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Supporters of Gambian President Adama Barrow, who was inaugurated at the Gambian Embassy in neighbouring Senegal, gather to receive him as he arrives from Dakar, in Banjul, Gambia January 26, 2017. © 2017 Reuters

“This is the new Gambia,” Jobe, a Gambian taxi driver told me, as I arrived in the country for the first time since the inauguration of President Adama Barrow. Three months after erstwhile strongman Yahya Jammeh left Gambian soil, the capital, Banjul, is buzzing and Gambia, known as the “smiling coast of Africa,” is still celebrating the end of more than two decades of dictatorial rule.

I have traveled regularly to Banjul over the past 20 years to attend the African Commission on Human and Peoples’ Rights, whose presence in Gambia belied the arbitrary arrests, torture, and enforced disappearances committed by the government during the Jammeh era.

Since Jammeh’s defeat in the December 2016 presidential elections, Gambia has promised to become the “human rights capital of Africa.” Barrow’s government has emptied jails of political prisoners, renewed its commitment to the International Criminal Court, and overseen legislative elections deemed free and fair by international observers.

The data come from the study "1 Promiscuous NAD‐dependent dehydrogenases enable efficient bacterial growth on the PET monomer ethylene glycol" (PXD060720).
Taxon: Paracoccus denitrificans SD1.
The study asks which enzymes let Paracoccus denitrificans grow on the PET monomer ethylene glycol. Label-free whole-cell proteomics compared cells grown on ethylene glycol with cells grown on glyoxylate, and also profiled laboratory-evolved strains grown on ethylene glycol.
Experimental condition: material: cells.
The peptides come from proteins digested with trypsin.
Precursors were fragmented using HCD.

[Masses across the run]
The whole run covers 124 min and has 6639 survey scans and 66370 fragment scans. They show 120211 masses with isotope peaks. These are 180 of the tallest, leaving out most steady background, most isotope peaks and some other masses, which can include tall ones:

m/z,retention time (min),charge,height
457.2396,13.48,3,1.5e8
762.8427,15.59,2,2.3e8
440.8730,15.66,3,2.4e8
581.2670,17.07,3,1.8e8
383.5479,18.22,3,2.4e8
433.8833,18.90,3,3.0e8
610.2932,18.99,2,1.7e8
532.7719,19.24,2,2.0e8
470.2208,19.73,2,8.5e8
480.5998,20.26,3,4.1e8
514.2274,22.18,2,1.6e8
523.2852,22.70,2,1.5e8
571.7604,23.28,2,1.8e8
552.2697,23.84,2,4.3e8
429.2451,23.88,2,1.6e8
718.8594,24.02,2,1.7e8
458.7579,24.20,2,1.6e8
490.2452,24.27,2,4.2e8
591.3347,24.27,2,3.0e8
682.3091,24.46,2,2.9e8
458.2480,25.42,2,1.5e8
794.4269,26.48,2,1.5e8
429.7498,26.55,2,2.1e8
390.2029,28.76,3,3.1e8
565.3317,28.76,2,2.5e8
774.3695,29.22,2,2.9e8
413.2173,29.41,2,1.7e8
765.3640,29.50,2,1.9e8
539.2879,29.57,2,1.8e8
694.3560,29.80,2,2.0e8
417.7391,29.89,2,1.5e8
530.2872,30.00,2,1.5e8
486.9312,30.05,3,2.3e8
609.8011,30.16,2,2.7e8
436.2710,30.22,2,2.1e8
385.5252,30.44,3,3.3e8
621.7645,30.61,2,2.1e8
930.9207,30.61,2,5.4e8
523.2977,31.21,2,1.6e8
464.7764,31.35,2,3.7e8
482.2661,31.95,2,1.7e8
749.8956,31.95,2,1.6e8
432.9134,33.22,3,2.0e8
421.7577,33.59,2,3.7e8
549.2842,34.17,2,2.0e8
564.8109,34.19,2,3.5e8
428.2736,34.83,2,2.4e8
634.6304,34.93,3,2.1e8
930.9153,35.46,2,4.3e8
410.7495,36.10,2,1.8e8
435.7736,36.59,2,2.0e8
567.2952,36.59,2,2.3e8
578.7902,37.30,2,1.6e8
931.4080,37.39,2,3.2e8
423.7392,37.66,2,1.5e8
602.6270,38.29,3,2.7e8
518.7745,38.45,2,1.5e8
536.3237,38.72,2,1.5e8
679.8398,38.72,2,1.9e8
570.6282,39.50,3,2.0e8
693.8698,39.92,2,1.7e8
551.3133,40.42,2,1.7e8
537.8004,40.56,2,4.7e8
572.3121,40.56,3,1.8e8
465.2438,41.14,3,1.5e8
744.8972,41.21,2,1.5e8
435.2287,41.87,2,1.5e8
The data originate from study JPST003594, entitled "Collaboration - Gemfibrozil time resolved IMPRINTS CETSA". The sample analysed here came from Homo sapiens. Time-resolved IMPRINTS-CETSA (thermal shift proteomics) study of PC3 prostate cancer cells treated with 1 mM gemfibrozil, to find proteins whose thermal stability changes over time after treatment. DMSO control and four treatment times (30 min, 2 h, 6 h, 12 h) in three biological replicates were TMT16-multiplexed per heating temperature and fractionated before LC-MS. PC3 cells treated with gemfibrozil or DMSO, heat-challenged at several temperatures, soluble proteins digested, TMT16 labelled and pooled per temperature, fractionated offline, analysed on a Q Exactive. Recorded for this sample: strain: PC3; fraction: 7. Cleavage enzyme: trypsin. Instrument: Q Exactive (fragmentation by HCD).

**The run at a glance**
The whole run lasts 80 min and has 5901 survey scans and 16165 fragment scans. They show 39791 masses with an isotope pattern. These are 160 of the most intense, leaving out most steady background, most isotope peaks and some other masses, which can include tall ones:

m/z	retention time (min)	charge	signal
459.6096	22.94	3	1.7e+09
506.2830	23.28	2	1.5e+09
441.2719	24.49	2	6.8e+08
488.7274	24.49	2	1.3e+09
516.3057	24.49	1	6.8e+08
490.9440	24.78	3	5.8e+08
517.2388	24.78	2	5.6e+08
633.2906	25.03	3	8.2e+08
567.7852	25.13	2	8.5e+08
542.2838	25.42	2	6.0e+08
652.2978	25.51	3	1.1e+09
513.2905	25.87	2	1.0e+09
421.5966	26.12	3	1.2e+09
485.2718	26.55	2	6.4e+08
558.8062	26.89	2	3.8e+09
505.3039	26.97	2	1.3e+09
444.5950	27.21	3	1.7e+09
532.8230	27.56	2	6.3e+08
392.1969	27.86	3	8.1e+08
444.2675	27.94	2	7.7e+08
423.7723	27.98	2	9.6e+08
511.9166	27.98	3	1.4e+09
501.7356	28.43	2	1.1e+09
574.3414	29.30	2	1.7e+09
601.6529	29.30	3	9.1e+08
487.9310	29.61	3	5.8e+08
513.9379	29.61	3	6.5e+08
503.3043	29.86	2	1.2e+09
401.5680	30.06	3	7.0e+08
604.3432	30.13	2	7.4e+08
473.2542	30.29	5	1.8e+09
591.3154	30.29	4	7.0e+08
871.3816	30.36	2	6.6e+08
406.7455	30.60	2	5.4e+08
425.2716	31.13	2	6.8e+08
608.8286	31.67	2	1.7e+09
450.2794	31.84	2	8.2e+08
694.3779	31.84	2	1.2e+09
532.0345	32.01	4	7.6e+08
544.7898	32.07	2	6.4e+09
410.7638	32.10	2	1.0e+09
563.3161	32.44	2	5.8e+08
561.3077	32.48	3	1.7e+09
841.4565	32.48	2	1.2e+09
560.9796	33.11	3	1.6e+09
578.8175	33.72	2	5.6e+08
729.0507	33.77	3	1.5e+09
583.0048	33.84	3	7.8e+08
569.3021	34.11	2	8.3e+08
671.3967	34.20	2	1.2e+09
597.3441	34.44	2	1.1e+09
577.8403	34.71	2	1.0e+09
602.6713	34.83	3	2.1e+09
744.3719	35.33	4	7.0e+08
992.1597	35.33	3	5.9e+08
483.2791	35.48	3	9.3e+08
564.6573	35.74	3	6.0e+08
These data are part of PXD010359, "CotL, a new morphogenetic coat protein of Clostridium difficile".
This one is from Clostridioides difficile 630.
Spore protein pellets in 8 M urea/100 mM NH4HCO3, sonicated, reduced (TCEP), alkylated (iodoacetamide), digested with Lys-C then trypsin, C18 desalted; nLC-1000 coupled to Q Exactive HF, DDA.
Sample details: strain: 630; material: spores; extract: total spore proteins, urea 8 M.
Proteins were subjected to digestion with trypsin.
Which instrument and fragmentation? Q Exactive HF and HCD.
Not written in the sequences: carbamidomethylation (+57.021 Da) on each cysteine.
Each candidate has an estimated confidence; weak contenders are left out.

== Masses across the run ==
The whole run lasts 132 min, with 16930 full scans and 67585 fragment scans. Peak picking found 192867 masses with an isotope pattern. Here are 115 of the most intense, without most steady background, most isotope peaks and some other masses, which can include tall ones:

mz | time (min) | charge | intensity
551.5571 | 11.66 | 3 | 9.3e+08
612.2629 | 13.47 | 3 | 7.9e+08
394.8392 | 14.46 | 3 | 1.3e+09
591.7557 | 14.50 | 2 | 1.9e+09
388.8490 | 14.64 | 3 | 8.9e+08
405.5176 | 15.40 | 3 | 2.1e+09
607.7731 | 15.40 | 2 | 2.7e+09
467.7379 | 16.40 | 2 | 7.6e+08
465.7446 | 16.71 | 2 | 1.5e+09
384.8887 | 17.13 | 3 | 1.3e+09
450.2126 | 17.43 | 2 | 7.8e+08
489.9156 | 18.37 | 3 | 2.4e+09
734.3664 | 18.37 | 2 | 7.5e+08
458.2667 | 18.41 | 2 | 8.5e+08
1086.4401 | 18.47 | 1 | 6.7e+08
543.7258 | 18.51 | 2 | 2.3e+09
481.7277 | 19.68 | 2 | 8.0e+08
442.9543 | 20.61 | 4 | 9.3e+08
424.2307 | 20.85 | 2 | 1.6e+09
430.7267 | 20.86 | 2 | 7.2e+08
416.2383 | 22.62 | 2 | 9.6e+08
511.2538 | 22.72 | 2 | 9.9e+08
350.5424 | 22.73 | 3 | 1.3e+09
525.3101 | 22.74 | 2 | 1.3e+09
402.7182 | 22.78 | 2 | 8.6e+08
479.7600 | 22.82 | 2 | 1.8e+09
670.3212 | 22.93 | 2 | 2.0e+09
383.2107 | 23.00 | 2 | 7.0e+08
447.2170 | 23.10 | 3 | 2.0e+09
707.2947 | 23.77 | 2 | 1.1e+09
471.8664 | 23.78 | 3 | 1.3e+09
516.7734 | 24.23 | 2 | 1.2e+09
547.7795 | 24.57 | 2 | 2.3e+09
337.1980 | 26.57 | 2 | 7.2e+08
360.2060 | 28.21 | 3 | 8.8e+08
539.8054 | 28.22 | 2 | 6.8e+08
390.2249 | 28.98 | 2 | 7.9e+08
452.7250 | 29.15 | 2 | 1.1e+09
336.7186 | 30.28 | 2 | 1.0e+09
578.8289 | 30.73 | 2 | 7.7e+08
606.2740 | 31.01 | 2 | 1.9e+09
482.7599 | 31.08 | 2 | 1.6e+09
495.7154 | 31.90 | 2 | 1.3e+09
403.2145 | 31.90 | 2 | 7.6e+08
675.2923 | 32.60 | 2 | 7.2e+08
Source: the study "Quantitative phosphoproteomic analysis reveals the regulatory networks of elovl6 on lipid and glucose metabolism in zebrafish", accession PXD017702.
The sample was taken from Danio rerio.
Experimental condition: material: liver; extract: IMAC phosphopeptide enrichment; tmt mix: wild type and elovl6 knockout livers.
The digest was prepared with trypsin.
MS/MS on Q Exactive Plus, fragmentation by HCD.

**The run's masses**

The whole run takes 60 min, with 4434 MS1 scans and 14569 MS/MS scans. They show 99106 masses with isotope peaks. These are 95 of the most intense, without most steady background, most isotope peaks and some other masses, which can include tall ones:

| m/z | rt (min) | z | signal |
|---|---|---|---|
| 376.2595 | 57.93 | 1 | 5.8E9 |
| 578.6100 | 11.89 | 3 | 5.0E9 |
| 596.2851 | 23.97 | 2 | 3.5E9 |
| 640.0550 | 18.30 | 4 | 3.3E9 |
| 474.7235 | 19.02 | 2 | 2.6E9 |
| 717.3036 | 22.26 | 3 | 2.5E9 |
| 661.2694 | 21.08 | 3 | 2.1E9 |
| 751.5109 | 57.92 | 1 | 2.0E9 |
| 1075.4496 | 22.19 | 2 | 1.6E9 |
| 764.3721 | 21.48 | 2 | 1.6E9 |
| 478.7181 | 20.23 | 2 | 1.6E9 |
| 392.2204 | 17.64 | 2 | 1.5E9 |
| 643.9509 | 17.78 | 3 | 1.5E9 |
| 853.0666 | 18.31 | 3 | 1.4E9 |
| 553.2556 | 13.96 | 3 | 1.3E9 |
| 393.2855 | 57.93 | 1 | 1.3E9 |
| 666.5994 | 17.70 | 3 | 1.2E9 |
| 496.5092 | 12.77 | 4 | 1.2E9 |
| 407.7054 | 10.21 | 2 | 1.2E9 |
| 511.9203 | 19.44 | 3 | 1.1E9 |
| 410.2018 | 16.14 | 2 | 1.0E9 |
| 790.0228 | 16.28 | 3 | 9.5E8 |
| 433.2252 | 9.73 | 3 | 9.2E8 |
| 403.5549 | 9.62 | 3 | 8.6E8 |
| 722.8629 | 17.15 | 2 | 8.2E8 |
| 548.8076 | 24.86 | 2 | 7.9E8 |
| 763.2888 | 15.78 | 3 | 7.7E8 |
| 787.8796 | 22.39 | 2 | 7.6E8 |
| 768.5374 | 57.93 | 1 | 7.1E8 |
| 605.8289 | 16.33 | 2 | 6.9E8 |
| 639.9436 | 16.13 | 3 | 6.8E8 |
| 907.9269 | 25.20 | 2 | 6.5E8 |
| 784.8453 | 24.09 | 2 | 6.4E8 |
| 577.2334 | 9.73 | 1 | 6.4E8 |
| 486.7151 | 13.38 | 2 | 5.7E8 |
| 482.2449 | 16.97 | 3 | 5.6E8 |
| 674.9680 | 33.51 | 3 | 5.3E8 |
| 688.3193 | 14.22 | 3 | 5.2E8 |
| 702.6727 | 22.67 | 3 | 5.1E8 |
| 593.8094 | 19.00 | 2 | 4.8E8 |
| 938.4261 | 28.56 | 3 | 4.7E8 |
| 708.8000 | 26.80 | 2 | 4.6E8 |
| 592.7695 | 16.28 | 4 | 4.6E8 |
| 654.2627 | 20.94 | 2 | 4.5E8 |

This week, Gambians and friends of Gambia from many walks of life gathered for a conference to consider how to build on this early promise, and create the laws, institutions, and values necessary to protect human rights and secure the rule of law for the country.

A key question posed at the gathering was how to address the terrible crimes of the past to ensure a better future. The government has announced plans to create a truth, reconciliation, and reparations commission, to begin later this year, that would help families learn the fate of their loved ones and provide closure to victims.

And while the government has also promised thorough investigations into Jammeh-era abuses, there is concern that setting up a truth commission might cause criminal investigations to be delayed, or even forgotten. Yassin Senghore, a Gambian lawyer and human rights activist, told me, “Gambian victims know that Jammeh-era judges and courts failed to protect them. They don’t want to be cast aside by the justice system a second time.”

When I addressed the conference, I said that while truth commissions can be meaningful, they should always be part of a wider, complementary effort to bring human rights violators to justice. At a time when the global human rights movement is looking for flickers of light in an ever-darkening world, Gambia has the chance to show that, as the home of Africa’s flagship human rights institution, the values of justice and human rights still burn bright. 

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